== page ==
An Irish PhD student has been awarded first place in the Stratasys Extreme Redesign Challenge, winning a free Stratasys FDM 3D printer for the University of Oxford for a year and a $2,500 scholarship. The student, Daniel Fahy, was recognized for his design of a 3D printed Hoberman Sphere that represents the world globe.
Currently completing his DPhil in Engineering Science at the University of Oxford, Fahy is excited to be recognized by Stratasys for his 3D printable design in the category of “Art, Jewelry and Architecture.” But this is not the first time he has won. In 2017, Fahy took home first prize in the same category for another innovative design, an intricate floral centerpiece.
“I feel privileged to have won this competition,” he said. “The main reason I entered was because it allowed me to be creative and explore my passion for engineering and design via a project of my own. While the Extreme Redesign Challenge provides guidelines, 3D printing gives you the design freedom to bring ideas to life that I previously thought not possible. This can be liberating, but also challenging, as you need to create a design that looks good but also functions as a 3D model.”
The design in question is a Hoberman sphere—an isokinetic structure that folds down into itself—that is designed to look like the Earth. When contracted, the design looks like a standard globe but when it expands it reveals the earth’s core at its center. The impressive model was reportedly designed from scratch in just a few weeks.
“Daniel’s winning design perfectly exemplifies the level of creative innovation we receive globally each year as part of our Extreme Redesign Challenge,” commented Gina Scala, Director of Marketing, Global Education, Stratasys. “15 years on from the inception of the competition and students still continue to amaze us with their ability to push the boundaries of design and creativity with 3D printing. The bar was particularly high this year, with our panel impressed with so many diverse designs – making the winners this time round truly deserving having shown exceptional levels of creative design.”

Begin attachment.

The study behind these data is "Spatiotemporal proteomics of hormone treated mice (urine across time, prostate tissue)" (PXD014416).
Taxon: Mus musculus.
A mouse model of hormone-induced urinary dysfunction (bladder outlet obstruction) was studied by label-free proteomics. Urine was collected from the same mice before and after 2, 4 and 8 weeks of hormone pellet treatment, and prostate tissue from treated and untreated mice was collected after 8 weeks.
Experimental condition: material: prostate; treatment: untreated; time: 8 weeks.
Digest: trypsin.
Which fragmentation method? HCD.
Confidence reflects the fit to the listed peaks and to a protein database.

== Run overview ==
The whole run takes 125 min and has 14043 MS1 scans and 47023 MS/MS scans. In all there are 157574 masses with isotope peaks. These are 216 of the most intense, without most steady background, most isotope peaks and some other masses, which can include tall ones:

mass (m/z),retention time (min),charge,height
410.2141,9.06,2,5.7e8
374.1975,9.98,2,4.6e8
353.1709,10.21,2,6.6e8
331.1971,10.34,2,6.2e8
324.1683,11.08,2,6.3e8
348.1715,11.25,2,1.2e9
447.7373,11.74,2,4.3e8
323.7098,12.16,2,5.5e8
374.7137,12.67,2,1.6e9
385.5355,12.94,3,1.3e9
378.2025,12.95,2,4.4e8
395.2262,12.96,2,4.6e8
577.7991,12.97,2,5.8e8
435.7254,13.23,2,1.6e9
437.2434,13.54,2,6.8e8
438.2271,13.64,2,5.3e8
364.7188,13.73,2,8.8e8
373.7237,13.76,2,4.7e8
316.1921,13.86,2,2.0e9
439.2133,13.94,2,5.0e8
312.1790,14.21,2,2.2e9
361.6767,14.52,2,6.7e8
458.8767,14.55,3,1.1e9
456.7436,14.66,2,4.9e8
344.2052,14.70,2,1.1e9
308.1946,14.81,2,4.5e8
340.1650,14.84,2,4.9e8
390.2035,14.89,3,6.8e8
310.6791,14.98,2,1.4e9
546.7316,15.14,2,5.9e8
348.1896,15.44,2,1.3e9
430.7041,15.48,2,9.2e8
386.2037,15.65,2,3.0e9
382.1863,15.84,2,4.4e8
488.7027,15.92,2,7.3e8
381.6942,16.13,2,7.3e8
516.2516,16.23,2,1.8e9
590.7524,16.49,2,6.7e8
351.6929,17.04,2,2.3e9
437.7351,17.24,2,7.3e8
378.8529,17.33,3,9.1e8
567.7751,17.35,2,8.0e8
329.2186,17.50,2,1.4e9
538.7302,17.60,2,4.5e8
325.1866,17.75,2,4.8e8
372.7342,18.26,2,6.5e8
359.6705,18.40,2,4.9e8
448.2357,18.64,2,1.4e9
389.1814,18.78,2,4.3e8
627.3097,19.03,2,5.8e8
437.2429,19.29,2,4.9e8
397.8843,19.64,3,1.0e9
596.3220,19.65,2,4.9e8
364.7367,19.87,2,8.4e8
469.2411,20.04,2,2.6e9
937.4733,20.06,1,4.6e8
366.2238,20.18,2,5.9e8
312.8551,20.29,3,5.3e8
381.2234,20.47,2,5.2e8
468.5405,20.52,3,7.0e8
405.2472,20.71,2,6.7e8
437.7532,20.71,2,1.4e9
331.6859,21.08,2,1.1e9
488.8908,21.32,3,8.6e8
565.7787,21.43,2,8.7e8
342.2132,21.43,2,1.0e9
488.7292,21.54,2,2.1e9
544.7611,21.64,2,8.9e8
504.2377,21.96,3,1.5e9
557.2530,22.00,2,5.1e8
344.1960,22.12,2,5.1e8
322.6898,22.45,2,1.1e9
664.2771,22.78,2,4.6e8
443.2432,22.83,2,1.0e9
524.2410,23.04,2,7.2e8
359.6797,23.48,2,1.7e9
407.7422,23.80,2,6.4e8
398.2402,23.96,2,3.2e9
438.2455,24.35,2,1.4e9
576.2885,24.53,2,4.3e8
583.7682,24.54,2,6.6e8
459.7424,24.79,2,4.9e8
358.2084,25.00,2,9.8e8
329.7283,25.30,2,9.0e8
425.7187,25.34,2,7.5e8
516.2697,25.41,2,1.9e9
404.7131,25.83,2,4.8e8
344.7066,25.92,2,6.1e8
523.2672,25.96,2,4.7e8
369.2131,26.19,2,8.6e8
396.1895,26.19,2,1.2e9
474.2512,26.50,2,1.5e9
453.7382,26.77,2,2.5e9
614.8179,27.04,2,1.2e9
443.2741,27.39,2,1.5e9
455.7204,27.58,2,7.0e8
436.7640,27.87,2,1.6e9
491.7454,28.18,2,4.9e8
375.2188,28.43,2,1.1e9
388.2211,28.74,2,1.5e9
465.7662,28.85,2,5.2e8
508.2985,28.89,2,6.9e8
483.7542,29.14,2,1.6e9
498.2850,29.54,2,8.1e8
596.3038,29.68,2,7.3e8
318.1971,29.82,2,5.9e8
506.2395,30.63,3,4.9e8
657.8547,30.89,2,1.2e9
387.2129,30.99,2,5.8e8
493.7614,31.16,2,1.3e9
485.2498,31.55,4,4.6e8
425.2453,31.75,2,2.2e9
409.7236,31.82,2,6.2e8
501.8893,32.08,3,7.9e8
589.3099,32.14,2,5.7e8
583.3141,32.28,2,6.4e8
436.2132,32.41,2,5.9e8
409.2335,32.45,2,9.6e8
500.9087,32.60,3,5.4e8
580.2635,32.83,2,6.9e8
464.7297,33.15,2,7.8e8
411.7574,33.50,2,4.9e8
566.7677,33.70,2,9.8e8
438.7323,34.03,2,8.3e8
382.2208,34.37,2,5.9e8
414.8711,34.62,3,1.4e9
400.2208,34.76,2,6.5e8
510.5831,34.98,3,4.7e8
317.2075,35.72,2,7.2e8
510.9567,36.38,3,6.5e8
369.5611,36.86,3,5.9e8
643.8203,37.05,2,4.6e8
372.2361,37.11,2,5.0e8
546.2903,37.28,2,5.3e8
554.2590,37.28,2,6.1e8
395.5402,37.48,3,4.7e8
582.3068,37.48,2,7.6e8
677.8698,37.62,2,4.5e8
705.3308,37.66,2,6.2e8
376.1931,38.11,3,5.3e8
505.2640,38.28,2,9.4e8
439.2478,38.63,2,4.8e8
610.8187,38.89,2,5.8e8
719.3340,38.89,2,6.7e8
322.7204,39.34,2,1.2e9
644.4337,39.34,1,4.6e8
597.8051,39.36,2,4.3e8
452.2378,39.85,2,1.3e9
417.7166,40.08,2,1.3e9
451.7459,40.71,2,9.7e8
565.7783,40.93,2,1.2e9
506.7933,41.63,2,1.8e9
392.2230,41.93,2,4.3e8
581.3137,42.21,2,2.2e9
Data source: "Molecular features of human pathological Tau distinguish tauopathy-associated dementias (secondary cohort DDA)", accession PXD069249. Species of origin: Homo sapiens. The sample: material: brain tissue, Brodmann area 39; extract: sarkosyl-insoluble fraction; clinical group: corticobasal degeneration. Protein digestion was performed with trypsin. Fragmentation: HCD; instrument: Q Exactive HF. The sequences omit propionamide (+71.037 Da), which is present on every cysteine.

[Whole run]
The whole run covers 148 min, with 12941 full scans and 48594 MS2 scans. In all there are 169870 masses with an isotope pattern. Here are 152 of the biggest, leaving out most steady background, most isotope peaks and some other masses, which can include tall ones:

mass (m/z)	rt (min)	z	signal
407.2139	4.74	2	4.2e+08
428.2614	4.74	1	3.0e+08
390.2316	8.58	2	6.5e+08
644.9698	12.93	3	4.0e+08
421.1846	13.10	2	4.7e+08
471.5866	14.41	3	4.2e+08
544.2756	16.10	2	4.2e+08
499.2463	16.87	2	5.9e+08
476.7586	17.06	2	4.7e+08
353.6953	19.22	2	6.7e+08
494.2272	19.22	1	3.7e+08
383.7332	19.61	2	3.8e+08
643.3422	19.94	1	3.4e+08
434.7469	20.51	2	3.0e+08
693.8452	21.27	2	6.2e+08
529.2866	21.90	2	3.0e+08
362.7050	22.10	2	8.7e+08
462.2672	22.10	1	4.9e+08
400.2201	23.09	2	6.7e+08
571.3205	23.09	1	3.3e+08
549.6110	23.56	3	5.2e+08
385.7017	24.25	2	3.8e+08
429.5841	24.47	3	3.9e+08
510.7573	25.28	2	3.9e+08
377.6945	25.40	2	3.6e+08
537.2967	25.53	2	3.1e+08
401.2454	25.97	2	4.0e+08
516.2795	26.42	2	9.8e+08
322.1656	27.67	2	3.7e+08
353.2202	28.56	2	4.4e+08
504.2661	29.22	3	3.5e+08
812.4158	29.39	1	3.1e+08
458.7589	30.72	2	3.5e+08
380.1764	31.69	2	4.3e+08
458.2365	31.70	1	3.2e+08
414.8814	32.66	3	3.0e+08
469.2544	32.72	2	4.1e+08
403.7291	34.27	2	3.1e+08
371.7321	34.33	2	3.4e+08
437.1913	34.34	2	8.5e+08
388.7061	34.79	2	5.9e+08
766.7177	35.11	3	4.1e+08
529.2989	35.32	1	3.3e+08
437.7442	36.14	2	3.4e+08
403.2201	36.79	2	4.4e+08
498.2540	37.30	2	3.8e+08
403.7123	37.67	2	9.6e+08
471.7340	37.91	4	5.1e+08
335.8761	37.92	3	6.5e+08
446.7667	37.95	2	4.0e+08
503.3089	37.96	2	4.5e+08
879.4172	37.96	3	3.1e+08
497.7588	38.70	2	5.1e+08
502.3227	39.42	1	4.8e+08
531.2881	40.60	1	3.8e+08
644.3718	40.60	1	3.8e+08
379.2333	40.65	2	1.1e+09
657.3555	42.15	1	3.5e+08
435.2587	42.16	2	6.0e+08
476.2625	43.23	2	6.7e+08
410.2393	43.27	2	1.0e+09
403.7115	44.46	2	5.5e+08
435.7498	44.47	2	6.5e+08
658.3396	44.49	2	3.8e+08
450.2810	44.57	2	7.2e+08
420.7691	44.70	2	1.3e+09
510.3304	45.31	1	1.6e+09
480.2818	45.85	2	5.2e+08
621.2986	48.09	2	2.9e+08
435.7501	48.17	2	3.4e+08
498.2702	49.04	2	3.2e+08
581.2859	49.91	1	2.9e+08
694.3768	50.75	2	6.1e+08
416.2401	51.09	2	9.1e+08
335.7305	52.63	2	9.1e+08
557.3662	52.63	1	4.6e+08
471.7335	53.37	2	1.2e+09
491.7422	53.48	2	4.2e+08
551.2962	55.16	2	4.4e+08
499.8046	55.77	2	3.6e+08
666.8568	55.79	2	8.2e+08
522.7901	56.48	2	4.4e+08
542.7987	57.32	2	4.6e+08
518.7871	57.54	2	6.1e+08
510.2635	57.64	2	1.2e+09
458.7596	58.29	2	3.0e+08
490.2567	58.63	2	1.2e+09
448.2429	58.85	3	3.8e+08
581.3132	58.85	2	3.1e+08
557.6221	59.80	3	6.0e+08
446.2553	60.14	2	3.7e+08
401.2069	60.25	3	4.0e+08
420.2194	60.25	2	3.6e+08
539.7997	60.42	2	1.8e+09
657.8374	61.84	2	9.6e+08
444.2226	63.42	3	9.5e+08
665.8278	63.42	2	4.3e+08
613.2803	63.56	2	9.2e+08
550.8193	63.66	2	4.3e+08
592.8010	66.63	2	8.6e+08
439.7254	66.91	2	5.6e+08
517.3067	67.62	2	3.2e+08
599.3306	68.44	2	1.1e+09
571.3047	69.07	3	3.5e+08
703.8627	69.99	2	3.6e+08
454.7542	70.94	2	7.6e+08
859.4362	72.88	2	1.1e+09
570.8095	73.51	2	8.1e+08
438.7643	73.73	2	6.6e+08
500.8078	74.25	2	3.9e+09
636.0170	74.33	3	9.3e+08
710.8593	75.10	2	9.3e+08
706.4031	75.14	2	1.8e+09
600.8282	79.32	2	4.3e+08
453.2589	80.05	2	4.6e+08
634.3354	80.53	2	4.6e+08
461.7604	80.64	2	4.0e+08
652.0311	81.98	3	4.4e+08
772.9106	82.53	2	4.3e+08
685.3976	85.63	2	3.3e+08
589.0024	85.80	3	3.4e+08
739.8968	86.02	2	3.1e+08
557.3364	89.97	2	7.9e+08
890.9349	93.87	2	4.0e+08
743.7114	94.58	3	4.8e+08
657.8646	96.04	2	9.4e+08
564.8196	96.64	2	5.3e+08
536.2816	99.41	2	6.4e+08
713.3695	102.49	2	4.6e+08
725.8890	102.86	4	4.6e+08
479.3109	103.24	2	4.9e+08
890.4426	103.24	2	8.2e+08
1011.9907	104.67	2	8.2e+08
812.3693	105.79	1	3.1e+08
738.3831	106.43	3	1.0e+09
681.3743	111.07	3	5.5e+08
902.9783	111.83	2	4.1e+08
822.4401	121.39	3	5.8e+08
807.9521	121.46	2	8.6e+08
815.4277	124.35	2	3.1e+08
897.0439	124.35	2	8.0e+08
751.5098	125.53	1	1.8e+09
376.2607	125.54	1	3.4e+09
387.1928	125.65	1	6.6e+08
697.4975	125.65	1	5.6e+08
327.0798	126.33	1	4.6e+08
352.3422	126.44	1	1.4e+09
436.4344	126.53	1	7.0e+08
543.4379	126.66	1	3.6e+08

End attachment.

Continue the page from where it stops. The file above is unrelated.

The Extreme Redesign Challenge is an annual contest hosted by Stratasys and GrabCAD that invites students from around the globe to redesign an existing piece of art, jewelry or architecture—or, create a wholly new one. The entries are then judged based on criteria like creativity, mechanical function and feasibility. The winner of the design challenge, in this case Fahy, is then awarded with a $2,500 scholarship and a Stratasys FDM 3D printer, which can be used at the winner’s educational institution for one year. The winner also receives a 3D printed version of their design.
Fahy said of the prizes: “I’m particularly delighted to have won a Stratasys FDM 3D printer for our university for the coming year. Having utilized 3D printing throughout the latter years of my education, I believe all students should have access to this technology. Not only helping to bring out creativity in design, but also showing students how they can turn their ideas into physical products in ways traditional engineering methods don’t allow. This is very important for those pursuing engineering careers in the future.”
The Stratasys 3D printer has been installed at the Oxford Thermofluids Institute in the university’s Department of Engineering Science, where students can use it to rapidly transform research or design ideas into functional prototypes.
“3D printing is going to be around for a long time, especially as the technology becomes more mature, less expensive and as a result more accessible to different fields,” Fahy concluded. “Since it provides such a valuable opportunity to accelerate learning and development, I believe it is critical that students, educators and people within industry know this technology is available and learn to use it.”